Analysts: Facebook's Graph Search isn't a Google killer

The search engines work entirely differently, experts say

Facebook's new Graph Search tool is not the formidable competitor to Google or Yelp that some industry watchers have made it out to be in the aftermath of Tuesday's announcement of the early stage product. At least, not yet.

"In the short term, it should have no impact on Google," said Greg Sterling, senior analyst with Opus Research. "But, if Facebook really builds up its local search capabilities, then maybe we could see some impact down the line."

"This is more about Facebook than competing with Google," he said.

Facebook unveiled the new search feature during a much-hyped press conference Tuesday. Currently in a limited beta rollout, Graph Search is designed to give users wider flexibility in finding things on the site and to enhance the social network's usability.

With the tool, people can type search phrases in plain English in a new box on any Facebook page, with queries such as, "Chinese restaurants in the East Village my friends like," or, "Friends in California who like skiing."

Following the unveiling, some called Facebook's foray into search too little, too late. Others sounded the Google and Yelp death knell.

But some analysts rejected the gloomiest assessments for Facebook's rivals.

"'Yelp killer' is hyperbolic," Opus' Sterling said.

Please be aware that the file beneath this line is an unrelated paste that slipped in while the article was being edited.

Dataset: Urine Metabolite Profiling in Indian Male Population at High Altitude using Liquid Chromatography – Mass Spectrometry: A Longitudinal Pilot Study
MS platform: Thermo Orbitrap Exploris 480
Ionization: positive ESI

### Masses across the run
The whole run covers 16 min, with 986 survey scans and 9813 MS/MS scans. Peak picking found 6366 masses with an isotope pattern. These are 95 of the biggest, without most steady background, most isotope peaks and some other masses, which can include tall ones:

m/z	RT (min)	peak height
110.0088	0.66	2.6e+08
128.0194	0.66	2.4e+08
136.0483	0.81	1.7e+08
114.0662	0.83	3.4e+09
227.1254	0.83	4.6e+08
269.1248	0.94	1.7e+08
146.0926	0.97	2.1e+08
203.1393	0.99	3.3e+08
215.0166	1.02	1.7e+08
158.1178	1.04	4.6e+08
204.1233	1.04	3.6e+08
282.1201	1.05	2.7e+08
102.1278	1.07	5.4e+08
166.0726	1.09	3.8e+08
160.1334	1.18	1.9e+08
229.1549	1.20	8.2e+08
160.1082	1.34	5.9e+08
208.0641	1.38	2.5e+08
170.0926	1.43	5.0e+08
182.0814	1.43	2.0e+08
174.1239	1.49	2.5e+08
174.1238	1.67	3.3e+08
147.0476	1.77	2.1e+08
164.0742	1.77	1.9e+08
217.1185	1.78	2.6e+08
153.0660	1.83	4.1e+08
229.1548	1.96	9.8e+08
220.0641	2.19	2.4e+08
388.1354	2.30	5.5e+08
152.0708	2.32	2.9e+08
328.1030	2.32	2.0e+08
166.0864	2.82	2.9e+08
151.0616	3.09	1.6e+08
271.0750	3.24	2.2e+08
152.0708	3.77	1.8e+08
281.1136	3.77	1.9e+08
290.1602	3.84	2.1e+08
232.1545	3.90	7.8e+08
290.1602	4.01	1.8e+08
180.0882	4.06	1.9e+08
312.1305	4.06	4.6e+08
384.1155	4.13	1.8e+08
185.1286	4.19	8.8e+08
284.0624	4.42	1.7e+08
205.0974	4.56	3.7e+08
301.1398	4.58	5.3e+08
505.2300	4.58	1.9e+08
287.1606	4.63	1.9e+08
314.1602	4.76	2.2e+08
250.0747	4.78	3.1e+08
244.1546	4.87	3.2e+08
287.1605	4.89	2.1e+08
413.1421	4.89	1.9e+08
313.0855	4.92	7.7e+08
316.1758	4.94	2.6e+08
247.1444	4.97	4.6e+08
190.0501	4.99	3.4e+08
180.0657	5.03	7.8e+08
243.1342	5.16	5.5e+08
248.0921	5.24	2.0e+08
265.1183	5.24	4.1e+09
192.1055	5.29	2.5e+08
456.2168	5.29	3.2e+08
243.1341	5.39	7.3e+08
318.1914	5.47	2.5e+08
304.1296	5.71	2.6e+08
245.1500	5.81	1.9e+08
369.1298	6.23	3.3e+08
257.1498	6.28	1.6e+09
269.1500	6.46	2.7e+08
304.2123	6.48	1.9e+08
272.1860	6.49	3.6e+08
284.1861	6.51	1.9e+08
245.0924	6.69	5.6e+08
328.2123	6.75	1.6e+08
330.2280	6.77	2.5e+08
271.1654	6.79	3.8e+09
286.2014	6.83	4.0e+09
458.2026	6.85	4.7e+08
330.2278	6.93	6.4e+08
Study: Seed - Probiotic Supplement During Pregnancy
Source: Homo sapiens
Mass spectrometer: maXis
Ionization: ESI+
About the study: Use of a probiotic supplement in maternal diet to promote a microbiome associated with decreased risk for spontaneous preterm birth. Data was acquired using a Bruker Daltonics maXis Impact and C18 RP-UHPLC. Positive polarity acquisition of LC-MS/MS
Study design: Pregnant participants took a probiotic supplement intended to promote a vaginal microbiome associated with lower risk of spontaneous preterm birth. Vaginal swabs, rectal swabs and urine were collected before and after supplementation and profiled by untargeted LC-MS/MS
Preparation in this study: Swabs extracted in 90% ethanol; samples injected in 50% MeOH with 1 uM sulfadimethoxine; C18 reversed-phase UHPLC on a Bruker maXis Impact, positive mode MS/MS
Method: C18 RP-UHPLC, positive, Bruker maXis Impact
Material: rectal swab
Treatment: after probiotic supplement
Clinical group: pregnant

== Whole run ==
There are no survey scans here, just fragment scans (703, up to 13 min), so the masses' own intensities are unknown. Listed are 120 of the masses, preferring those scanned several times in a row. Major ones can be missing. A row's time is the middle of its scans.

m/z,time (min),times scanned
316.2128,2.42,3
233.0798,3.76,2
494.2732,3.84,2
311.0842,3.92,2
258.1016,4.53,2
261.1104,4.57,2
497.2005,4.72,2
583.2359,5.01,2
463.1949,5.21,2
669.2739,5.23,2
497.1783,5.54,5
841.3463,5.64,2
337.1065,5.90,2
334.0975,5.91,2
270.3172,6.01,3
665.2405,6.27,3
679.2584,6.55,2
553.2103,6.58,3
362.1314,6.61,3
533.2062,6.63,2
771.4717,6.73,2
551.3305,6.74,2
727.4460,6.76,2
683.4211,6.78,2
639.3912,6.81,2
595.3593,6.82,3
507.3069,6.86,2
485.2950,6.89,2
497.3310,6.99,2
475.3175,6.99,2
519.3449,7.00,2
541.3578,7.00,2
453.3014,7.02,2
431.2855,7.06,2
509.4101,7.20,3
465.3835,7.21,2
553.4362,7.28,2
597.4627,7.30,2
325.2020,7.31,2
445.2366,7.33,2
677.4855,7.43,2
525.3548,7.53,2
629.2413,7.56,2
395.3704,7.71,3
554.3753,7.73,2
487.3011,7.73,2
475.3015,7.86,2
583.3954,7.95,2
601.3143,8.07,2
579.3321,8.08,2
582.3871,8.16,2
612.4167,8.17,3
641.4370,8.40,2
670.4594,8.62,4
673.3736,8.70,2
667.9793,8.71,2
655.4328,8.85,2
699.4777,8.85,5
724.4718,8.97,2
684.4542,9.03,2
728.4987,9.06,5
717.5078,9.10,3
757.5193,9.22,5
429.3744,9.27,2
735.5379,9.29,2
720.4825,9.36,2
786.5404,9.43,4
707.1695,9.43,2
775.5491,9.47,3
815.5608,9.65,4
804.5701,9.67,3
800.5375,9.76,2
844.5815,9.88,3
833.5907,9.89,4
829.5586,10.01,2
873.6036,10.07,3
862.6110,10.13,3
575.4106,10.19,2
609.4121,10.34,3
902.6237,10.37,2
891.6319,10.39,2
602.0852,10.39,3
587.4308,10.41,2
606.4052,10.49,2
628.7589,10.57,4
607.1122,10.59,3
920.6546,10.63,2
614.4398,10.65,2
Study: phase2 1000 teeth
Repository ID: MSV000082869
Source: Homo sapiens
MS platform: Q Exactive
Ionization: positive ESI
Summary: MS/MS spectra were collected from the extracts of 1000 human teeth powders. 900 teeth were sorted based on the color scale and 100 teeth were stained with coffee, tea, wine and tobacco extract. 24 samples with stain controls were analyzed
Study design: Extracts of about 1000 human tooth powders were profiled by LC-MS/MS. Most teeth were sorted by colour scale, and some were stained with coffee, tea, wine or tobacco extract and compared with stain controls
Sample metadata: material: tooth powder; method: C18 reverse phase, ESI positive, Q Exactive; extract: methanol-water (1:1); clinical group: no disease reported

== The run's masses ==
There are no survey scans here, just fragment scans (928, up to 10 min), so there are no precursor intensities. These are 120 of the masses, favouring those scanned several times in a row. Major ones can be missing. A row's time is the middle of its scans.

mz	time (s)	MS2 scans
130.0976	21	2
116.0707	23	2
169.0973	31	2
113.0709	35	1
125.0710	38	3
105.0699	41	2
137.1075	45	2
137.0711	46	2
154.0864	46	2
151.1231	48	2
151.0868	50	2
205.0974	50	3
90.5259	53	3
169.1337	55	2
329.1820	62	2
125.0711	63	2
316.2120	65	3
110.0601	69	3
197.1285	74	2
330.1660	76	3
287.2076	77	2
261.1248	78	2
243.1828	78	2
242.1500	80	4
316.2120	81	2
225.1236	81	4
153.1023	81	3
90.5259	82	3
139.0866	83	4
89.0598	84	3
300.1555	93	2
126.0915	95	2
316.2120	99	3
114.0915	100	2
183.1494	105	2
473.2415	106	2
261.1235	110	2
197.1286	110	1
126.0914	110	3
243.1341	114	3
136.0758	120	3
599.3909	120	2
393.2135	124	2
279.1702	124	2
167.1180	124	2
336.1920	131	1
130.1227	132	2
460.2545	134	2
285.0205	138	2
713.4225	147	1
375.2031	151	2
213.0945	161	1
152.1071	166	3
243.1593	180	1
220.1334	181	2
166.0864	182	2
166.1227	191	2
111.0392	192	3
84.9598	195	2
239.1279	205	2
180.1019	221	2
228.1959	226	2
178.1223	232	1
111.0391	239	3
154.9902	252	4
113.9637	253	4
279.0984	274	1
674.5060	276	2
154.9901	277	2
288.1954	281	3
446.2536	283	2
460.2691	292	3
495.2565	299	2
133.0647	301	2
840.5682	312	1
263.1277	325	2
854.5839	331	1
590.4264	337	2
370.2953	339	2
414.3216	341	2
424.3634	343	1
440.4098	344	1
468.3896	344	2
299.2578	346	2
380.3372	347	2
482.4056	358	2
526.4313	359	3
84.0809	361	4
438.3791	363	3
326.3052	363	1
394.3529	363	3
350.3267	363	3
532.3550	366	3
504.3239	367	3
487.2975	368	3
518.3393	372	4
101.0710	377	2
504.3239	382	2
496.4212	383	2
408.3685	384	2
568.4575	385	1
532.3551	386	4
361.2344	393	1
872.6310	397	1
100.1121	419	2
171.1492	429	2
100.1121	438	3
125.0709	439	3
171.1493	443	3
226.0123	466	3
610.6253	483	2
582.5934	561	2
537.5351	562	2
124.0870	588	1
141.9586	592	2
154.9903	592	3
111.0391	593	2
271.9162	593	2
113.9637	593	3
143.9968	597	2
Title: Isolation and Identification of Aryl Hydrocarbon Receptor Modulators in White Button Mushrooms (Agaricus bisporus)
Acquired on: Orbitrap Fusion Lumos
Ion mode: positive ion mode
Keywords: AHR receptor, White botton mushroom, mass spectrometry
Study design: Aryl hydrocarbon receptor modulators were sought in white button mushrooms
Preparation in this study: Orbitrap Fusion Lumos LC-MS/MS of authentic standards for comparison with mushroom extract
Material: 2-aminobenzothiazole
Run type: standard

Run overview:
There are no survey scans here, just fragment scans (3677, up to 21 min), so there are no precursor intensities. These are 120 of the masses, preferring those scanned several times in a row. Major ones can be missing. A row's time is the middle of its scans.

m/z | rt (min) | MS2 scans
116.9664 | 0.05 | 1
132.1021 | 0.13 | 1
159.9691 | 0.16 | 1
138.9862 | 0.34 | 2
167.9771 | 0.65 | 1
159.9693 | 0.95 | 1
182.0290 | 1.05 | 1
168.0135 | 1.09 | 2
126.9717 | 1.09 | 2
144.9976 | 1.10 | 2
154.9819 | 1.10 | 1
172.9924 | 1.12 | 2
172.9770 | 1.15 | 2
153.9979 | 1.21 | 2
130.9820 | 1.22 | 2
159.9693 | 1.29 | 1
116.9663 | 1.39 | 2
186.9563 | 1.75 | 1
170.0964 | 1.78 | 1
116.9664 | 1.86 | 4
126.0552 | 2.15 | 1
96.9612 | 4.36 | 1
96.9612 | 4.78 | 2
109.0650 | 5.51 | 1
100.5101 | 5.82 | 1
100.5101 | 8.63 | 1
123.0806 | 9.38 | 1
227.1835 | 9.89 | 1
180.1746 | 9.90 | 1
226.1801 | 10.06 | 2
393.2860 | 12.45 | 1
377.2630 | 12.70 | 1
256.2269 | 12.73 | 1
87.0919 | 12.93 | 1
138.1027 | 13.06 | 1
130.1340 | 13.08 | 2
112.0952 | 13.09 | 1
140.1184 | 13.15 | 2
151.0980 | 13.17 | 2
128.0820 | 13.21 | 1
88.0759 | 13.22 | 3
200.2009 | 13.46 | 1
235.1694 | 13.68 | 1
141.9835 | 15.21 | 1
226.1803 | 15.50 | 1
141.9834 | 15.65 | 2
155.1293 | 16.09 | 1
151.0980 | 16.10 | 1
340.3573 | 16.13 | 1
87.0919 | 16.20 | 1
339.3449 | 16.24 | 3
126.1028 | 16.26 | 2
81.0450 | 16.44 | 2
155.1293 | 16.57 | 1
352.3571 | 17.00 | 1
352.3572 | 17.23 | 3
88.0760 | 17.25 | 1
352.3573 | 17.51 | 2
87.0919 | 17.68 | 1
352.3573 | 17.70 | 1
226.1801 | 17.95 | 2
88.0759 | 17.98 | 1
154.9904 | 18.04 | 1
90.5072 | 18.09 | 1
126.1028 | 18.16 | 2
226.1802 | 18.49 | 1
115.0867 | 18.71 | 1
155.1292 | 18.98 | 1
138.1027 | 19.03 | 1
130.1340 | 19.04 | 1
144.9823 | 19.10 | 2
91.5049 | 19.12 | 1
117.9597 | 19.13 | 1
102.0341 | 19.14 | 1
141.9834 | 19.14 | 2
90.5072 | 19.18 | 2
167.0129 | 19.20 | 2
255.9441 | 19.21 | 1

Facebook is not really a competitor to other search-based sites, such as Google, Yelp and TripAdvisor, because their uses are different, analysts said. While the latter sites scour wide swaths of the Web, Facebook's Graph Search is centered on people you know. That can be more meaningful for certain types of queries, some analysts said.

For example, on Yelp, you typically don't really know who the people are who are commenting, said Susan Etlinger, an industry analyst with Altimeter Group.

Yelp argues that its broad inclusiveness is precisely its strong suit. "The beauty of user-generated content or crowd-sourcing is that it doesn't limit your search universe to your circle of friends," said Vince Sollitto, Yelp's vice president of corporate communications and government relations.

Google declined to comment directly on Graph Search. A key difference between Google and Graph Search is that Google encompasses the whole Web, while Facebook's new feature is focused on a user's own contacts.

While other sites lack the depth of your personal social connections, "Graph Search gives more people insight into their relationships," Etlinger at Altimeter said. "Leveraging those social intersections has not been very easy in the past."

In some cases, Graph Search may be most valuable after you've used other sites, Etlinger said. Research can be done on Amazon or Google for which book to give as a gift, but after that, "I want to know, what do my friends think?" she said.

In instances such as those, Graph Search is complementary, not competitive, to the other search tools, she said.

However, it's too early to judge the new system's usefulness, given that Graph Search is still in its infancy and Facebook has had its false starts in the past, such as with its now-scrapped Questions application, analysts said.

"Facebook is not infallible," Opus' Sterling said. "Graph Search will add value to the search experience, but how far beyond it remains to be seen."

Others see Graph Search, which is designed to index the roughly 1 trillion connections among Facebook's 1 billion-plus users, as no game-changer in the end.

"It's still just site search," Forrester Research analyst Nate Elliott wrote in a blog post on Tuesday. "Will this feature go head-to-head with Google? I seriously doubt it; the two indexes contain entirely different kinds of information," he wrote.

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